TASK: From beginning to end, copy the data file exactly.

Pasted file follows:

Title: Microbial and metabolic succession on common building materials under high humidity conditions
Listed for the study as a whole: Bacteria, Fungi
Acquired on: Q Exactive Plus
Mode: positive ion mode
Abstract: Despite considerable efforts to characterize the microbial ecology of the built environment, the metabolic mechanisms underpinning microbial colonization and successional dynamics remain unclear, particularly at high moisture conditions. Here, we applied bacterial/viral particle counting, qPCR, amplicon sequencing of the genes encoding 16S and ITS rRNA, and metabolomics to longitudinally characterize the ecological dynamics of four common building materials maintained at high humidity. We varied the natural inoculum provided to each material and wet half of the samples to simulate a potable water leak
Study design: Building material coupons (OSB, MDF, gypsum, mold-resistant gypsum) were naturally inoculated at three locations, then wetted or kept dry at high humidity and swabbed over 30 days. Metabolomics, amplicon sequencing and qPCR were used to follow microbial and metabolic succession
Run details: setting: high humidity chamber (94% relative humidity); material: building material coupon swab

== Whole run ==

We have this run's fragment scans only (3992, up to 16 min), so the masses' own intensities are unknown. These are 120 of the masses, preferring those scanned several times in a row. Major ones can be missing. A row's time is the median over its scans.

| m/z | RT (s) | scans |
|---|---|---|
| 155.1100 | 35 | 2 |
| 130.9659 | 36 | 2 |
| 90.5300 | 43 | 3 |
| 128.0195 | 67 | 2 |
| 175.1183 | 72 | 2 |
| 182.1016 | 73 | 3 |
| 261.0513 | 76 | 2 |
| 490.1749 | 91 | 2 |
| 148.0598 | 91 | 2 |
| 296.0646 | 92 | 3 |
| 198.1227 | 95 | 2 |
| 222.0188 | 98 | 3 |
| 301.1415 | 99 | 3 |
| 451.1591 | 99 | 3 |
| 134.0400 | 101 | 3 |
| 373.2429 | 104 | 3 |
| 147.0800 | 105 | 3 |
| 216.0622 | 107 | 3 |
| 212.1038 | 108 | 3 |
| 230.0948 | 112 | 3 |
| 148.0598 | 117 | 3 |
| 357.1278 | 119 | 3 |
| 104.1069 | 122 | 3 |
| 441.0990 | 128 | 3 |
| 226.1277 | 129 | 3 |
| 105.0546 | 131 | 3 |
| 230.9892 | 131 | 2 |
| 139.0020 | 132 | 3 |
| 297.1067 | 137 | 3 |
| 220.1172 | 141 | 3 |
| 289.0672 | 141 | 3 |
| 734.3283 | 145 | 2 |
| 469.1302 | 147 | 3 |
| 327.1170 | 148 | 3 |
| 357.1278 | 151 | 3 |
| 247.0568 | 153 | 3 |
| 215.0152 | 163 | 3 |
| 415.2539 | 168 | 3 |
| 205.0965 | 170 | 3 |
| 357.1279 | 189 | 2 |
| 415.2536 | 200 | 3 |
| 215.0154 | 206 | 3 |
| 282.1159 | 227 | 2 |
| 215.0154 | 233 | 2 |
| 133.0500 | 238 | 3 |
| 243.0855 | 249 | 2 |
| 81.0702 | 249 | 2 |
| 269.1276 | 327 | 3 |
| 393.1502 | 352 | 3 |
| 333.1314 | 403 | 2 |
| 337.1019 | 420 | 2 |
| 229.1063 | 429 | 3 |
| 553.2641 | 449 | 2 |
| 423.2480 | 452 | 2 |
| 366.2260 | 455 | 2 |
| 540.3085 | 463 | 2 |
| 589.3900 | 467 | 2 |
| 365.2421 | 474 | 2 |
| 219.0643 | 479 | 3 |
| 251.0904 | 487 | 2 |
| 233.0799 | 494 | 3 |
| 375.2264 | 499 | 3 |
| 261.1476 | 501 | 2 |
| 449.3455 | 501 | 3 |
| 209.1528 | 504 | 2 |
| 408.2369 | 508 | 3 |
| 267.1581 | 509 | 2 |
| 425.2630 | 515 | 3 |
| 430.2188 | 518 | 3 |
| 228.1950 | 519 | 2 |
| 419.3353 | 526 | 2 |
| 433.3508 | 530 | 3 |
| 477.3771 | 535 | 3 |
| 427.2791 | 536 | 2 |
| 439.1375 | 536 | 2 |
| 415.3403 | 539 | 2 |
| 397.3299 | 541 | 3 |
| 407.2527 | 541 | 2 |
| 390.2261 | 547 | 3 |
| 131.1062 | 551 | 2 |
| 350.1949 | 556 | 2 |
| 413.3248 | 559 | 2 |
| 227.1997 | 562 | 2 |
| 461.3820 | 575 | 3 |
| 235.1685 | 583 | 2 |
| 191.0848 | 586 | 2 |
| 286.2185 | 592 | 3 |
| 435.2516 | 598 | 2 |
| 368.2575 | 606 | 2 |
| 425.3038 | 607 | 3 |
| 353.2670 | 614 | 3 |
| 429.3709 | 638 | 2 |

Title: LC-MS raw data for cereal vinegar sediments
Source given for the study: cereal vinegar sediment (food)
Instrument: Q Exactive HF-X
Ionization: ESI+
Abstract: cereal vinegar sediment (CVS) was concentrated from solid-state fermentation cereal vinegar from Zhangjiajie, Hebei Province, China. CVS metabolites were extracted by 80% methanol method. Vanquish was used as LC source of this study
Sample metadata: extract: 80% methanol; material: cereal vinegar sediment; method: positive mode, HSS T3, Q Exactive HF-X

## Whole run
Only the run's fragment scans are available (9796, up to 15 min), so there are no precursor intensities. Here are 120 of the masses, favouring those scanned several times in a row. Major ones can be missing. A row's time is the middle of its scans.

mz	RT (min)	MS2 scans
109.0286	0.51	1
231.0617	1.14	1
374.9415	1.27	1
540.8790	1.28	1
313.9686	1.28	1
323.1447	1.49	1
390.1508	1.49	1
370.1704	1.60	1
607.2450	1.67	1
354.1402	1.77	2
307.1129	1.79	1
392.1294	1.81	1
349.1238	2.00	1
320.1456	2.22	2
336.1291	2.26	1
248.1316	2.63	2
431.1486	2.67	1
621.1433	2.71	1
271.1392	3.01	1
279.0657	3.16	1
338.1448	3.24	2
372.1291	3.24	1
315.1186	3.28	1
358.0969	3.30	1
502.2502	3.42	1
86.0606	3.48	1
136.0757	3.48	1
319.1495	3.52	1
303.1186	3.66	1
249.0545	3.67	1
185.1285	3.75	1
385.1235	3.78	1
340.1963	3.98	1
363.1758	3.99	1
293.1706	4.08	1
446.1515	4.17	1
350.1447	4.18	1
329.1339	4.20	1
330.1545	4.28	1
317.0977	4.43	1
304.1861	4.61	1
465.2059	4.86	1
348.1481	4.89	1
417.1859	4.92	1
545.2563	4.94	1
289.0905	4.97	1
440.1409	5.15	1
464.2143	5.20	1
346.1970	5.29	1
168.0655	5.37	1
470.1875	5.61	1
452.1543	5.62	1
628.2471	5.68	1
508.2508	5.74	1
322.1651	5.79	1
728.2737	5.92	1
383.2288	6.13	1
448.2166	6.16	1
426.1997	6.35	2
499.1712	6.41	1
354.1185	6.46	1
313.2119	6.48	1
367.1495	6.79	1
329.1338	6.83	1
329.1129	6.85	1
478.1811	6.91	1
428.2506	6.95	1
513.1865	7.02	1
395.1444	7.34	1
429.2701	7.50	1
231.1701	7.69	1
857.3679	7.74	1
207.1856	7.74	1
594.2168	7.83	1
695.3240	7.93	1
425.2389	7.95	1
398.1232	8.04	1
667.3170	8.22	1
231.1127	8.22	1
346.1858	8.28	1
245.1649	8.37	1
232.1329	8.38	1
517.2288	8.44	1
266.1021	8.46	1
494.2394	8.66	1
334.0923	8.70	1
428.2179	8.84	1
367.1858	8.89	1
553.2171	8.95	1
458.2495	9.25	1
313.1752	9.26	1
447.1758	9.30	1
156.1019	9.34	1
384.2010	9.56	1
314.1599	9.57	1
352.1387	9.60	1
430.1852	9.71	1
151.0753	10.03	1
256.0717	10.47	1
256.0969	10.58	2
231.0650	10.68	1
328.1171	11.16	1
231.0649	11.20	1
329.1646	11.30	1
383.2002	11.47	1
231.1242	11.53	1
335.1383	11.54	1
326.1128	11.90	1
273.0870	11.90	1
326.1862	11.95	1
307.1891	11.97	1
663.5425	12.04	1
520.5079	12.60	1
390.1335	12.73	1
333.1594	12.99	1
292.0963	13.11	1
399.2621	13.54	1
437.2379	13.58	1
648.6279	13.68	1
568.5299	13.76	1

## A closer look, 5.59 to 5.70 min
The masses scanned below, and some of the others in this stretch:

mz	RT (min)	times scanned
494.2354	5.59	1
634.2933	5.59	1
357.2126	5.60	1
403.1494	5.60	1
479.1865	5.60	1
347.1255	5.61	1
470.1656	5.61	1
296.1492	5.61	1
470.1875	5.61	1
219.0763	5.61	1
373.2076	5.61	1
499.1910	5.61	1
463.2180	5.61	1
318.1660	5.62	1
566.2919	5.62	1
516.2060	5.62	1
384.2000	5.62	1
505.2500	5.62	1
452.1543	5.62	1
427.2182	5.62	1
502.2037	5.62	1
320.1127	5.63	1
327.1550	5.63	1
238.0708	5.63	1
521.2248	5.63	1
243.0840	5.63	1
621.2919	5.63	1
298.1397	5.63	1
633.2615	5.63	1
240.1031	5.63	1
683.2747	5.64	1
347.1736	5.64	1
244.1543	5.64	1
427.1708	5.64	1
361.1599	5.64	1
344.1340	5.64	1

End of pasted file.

Title: Microbial and metabolic succession on common building materials under high humidity conditions
Listed for the study as a whole: Bacteria, Fungi
Acquired on: Q Exactive Plus
Mode: positive ion mode
Abstract: Despite considerable efforts to characterize the microbial ecology of the built environment, the metabolic mechanisms underpinning microbial colonization and successional dynamics remain unclear, particularly at high moisture conditions. Here, we applied bacterial/viral particle counting, qPCR, amplicon sequencing of the genes encoding 16S and ITS rRNA, and metabolomics to longitudinally characterize the ecological dynamics of four common building materials maintained at high humidity. We varied the natural inoculum provided to each material and wet half of the samples to simulate a potable water leak
Study design: Building material coupons (OSB, MDF, gypsum, mold-resistant gypsum) were naturally inoculated at three locations, then wetted or kept dry at high humidity and swabbed over 30 days. Metabolomics, amplicon sequencing and qPCR were used to follow microbial and metabolic succession
Run details: setting: high humidity chamber (94% relative humidity); material: building material coupon swab

== Whole run ==

We have this run's fragment scans only (3992, up to 16 min), so the masses' own intensities are unknown. These are 120 of the masses, preferring those scanned several times in a row. Major ones can be missing. A row's time is the median over its scans.

| m/z | RT (s) | scans |
|---|---|---|
| 155.1100 | 35 | 2 |
| 130.9659 | 36 | 2 |
| 90.5300 | 43 | 3 |
| 128.0195 | 67 | 2 |
| 175.1183 | 72 | 2 |
| 182.1016 | 73 | 3 |
| 261.0513 | 76 | 2 |
| 490.1749 | 91 | 2 |
| 148.0598 | 91 | 2 |
| 296.0646 | 92 | 3 |
| 198.1227 | 95 | 2 |
| 222.0188 | 98 | 3 |
| 301.1415 | 99 | 3 |
| 451.1591 | 99 | 3 |
| 134.0400 | 101 | 3 |
| 373.2429 | 104 | 3 |
| 147.0800 | 105 | 3 |
| 216.0622 | 107 | 3 |
| 212.1038 | 108 | 3 |
| 230.0948 | 112 | 3 |
| 148.0598 | 117 | 3 |
| 357.1278 | 119 | 3 |
| 104.1069 | 122 | 3 |
| 441.0990 | 128 | 3 |
| 226.1277 | 129 | 3 |
| 105.0546 | 131 | 3 |
| 230.9892 | 131 | 2 |
| 139.0020 | 132 | 3 |
| 297.1067 | 137 | 3 |
| 220.1172 | 141 | 3 |
| 289.0672 | 141 | 3 |
| 734.3283 | 145 | 2 |
| 469.1302 | 147 | 3 |
| 327.1170 | 148 | 3 |
| 357.1278 | 151 | 3 |
| 247.0568 | 153 | 3 |
| 215.0152 | 163 | 3 |
| 415.2539 | 168 | 3 |
| 205.0965 | 170 | 3 |
| 357.1279 | 189 | 2 |
| 415.2536 | 200 | 3 |
| 215.0154 | 206 | 3 |
| 282.1159 | 227 | 2 |
| 215.0154 | 233 | 2 |
| 133.0500 | 238 | 3 |
| 243.0855 | 249 | 2 |
| 81.0702 | 249 | 2 |
| 269.1276 | 327 | 3 |
| 393.1502 | 352 | 3 |
| 333.1314 | 403 | 2 |
| 337.1019 | 420 | 2 |
| 229.1063 | 429 | 3 |
| 553.2641 | 449 | 2 |
| 423.2480 | 452 | 2 |
| 366.2260 | 455 | 2 |
| 540.3085 | 463 | 2 |
| 589.3900 | 467 | 2 |
| 365.2421 | 474 | 2 |
| 219.0643 | 479 | 3 |
| 251.0904 | 487 | 2 |
| 233.0799 | 494 | 3 |
| 375.2264 | 499 | 3 |
| 261.1476 | 501 | 2 |
| 449.3455 | 501 | 3 |
| 209.1528 | 504 | 2 |
| 408.2369 | 508 | 3 |
| 267.1581 | 509 | 2 |
| 425.2630 | 515 | 3 |
| 430.2188 | 518 | 3 |
| 228.1950 | 519 | 2 |
| 419.3353 | 526 | 2 |
| 433.3508 | 530 | 3 |
| 477.3771 | 535 | 3 |
| 427.2791 | 536 | 2 |
| 439.1375 | 536 | 2 |
| 415.3403 | 539 | 2 |
| 397.3299 | 541 | 3 |
| 407.2527 | 541 | 2 |
| 390.2261 | 547 | 3 |
| 131.1062 | 551 | 2 |
| 350.1949 | 556 | 2 |
| 413.3248 | 559 | 2 |
| 227.1997 | 562 | 2 |
| 461.3820 | 575 | 3 |
| 235.1685 | 583 | 2 |
| 191.0848 | 586 | 2 |
| 286.2185 | 592 | 3 |
| 435.2516 | 598 | 2 |
| 368.2575 | 606 | 2 |
| 425.3038 | 607 | 3 |
| 353.2670 | 614 | 3 |
| 429.3709 | 638 | 2 |

Title: LC-MS raw data for cereal vinegar sediments
Source given for the study: cereal vinegar sediment (food)
Instrument: Q Exactive HF-X
Ionization: ESI+
Abstract: cereal vinegar sediment (CVS) was concentrated from solid-state fermentation cereal vinegar from Zhangjiajie, Hebei Province, China. CVS metabolites were extracted by 80% methanol method. Vanquish was used as LC source of this study
Sample metadata: extract: 80% methanol; material: cereal vinegar sediment; method: positive mode, HSS T3, Q Exactive HF-X

## Whole run
Only the run's fragment scans are available (9796, up to 15 min), so there are no precursor intensities. Here are 120 of the masses, favouring those scanned several times in a row. Major ones can be missing. A row's time is the middle of its scans.

mz	RT (min)	MS2 scans
109.0286	0.51	1
231.0617	1.14	1
374.9415	1.27	1
540.8790	1.28	1
313.9686	1.28	1
323.1447	1.49	1
390.1508	1.49	1
370.1704	1.60	1
607.2450	1.67	1
354.1402	1.77	2
307.1129	1.79	1
392.1294	1.81	1
349.1238	2.00	1
320.1456	2.22	2
336.1291	2.26	1
248.1316	2.63	2
431.1486	2.67	1
621.1433	2.71	1
271.1392	3.01	1
279.0657	3.16	1
338.1448	3.24	2
372.1291	3.24	1
315.1186	3.28	1
358.0969	3.30	1
502.2502	3.42	1
86.0606	3.48	1
136.0757	3.48	1
319.1495	3.52	1
303.1186	3.66	1
249.0545	3.67	1
185.1285	3.75	1
385.1235	3.78	1
340.1963	3.98	1
363.1758	3.99	1
293.1706	4.08	1
446.1515	4.17	1
350.1447	4.18	1
329.1339	4.20	1
330.1545	4.28	1
317.0977	4.43	1
304.1861	4.61	1
465.2059	4.86	1
348.1481	4.89	1
417.1859	4.92	1
545.2563	4.94	1
289.0905	4.97	1
440.1409	5.15	1
464.2143	5.20	1
346.1970	5.29	1
168.0655	5.37	1
470.1875	5.61	1
452.1543	5.62	1
628.2471	5.68	1
508.2508	5.74	1
322.1651	5.79	1
728.2737	5.92	1
383.2288	6.13	1
448.2166	6.16	1
426.1997	6.35	2
499.1712	6.41	1
354.1185	6.46	1
313.2119	6.48	1
367.1495	6.79	1
329.1338	6.83	1
329.1129	6.85	1
478.1811	6.91	1
428.2506	6.95	1
513.1865	7.02	1
395.1444	7.34	1
429.2701	7.50	1
231.1701	7.69	1
857.3679	7.74	1
207.1856	7.74	1
594.2168	7.83	1
695.3240	7.93	1
425.2389	7.95	1
398.1232	8.04	1
667.3170	8.22	1
231.1127	8.22	1
346.1858	8.28	1
245.1649	8.37	1
232.1329	8.38	1
517.2288	8.44	1
266.1021	8.46	1
494.2394	8.66	1
334.0923	8.70	1
428.2179	8.84	1
367.1858	8.89	1
553.2171	8.95	1
458.2495	9.25	1
313.1752	9.26	1
447.1758	9.30	1
156.1019	9.34	1
384.2010	9.56	1
314.1599	9.57	1
352.1387	9.60	1
430.1852	9.71	1
151.0753	10.03	1
256.0717	10.47	1
256.0969	10.58	2
231.0650	10.68	1
328.1171	11.16	1
231.0649	11.20	1
329.1646	11.30	1
383.2002	11.47	1
231.1242	11.53	1
335.1383	11.54	1
326.1128	11.90	1
273.0870	11.90	1
326.1862	11.95	1
307.1891	11.97	1
663.5425	12.04	1
520.5079	12.60	1
390.1335	12.73	1
333.1594	12.99	1
292.0963	13.11	1
399.2621	13.54	1
437.2379	13.58	1
648.6279	13.68	1
568.5299	13.76	1

## A closer look, 5.59 to 5.70 min
The masses scanned below, and some of the others in this stretch:

mz	RT (min)	times scanned
494.2354	5.59	1
634.2933	5.59	1
357.2126	5.60	1
403.1494	5.60	1
479.1865	5.60	1
347.1255	5.61	1
470.1656	5.61	1
296.1492	5.61	1
470.1875	5.61	1
219.0763	5.61	1
373.2076	5.61	1
499.1910	5.61	1
463.2180	5.61	1
318.1660	5.62	1
566.2919	5.62	1
516.2060	5.62	1
384.2000	5.62	1
505.2500	5.62	1
452.1543	5.62	1
427.2182	5.62	1
502.2037	5.62	1
320.1127	5.63	1
327.1550	5.63	1
238.0708	5.63	1
521.2248	5.63	1
243.0840	5.63	1
621.2919	5.63	1
298.1397	5.63	1
633.2615	5.63	1
240.1031	5.63	1
683.2747	5.64	1
347.1736	5.64	1
244.1543	5.64	1
427.1708	5.64	1
361.1599	5.64	1
344.1340	5.64	1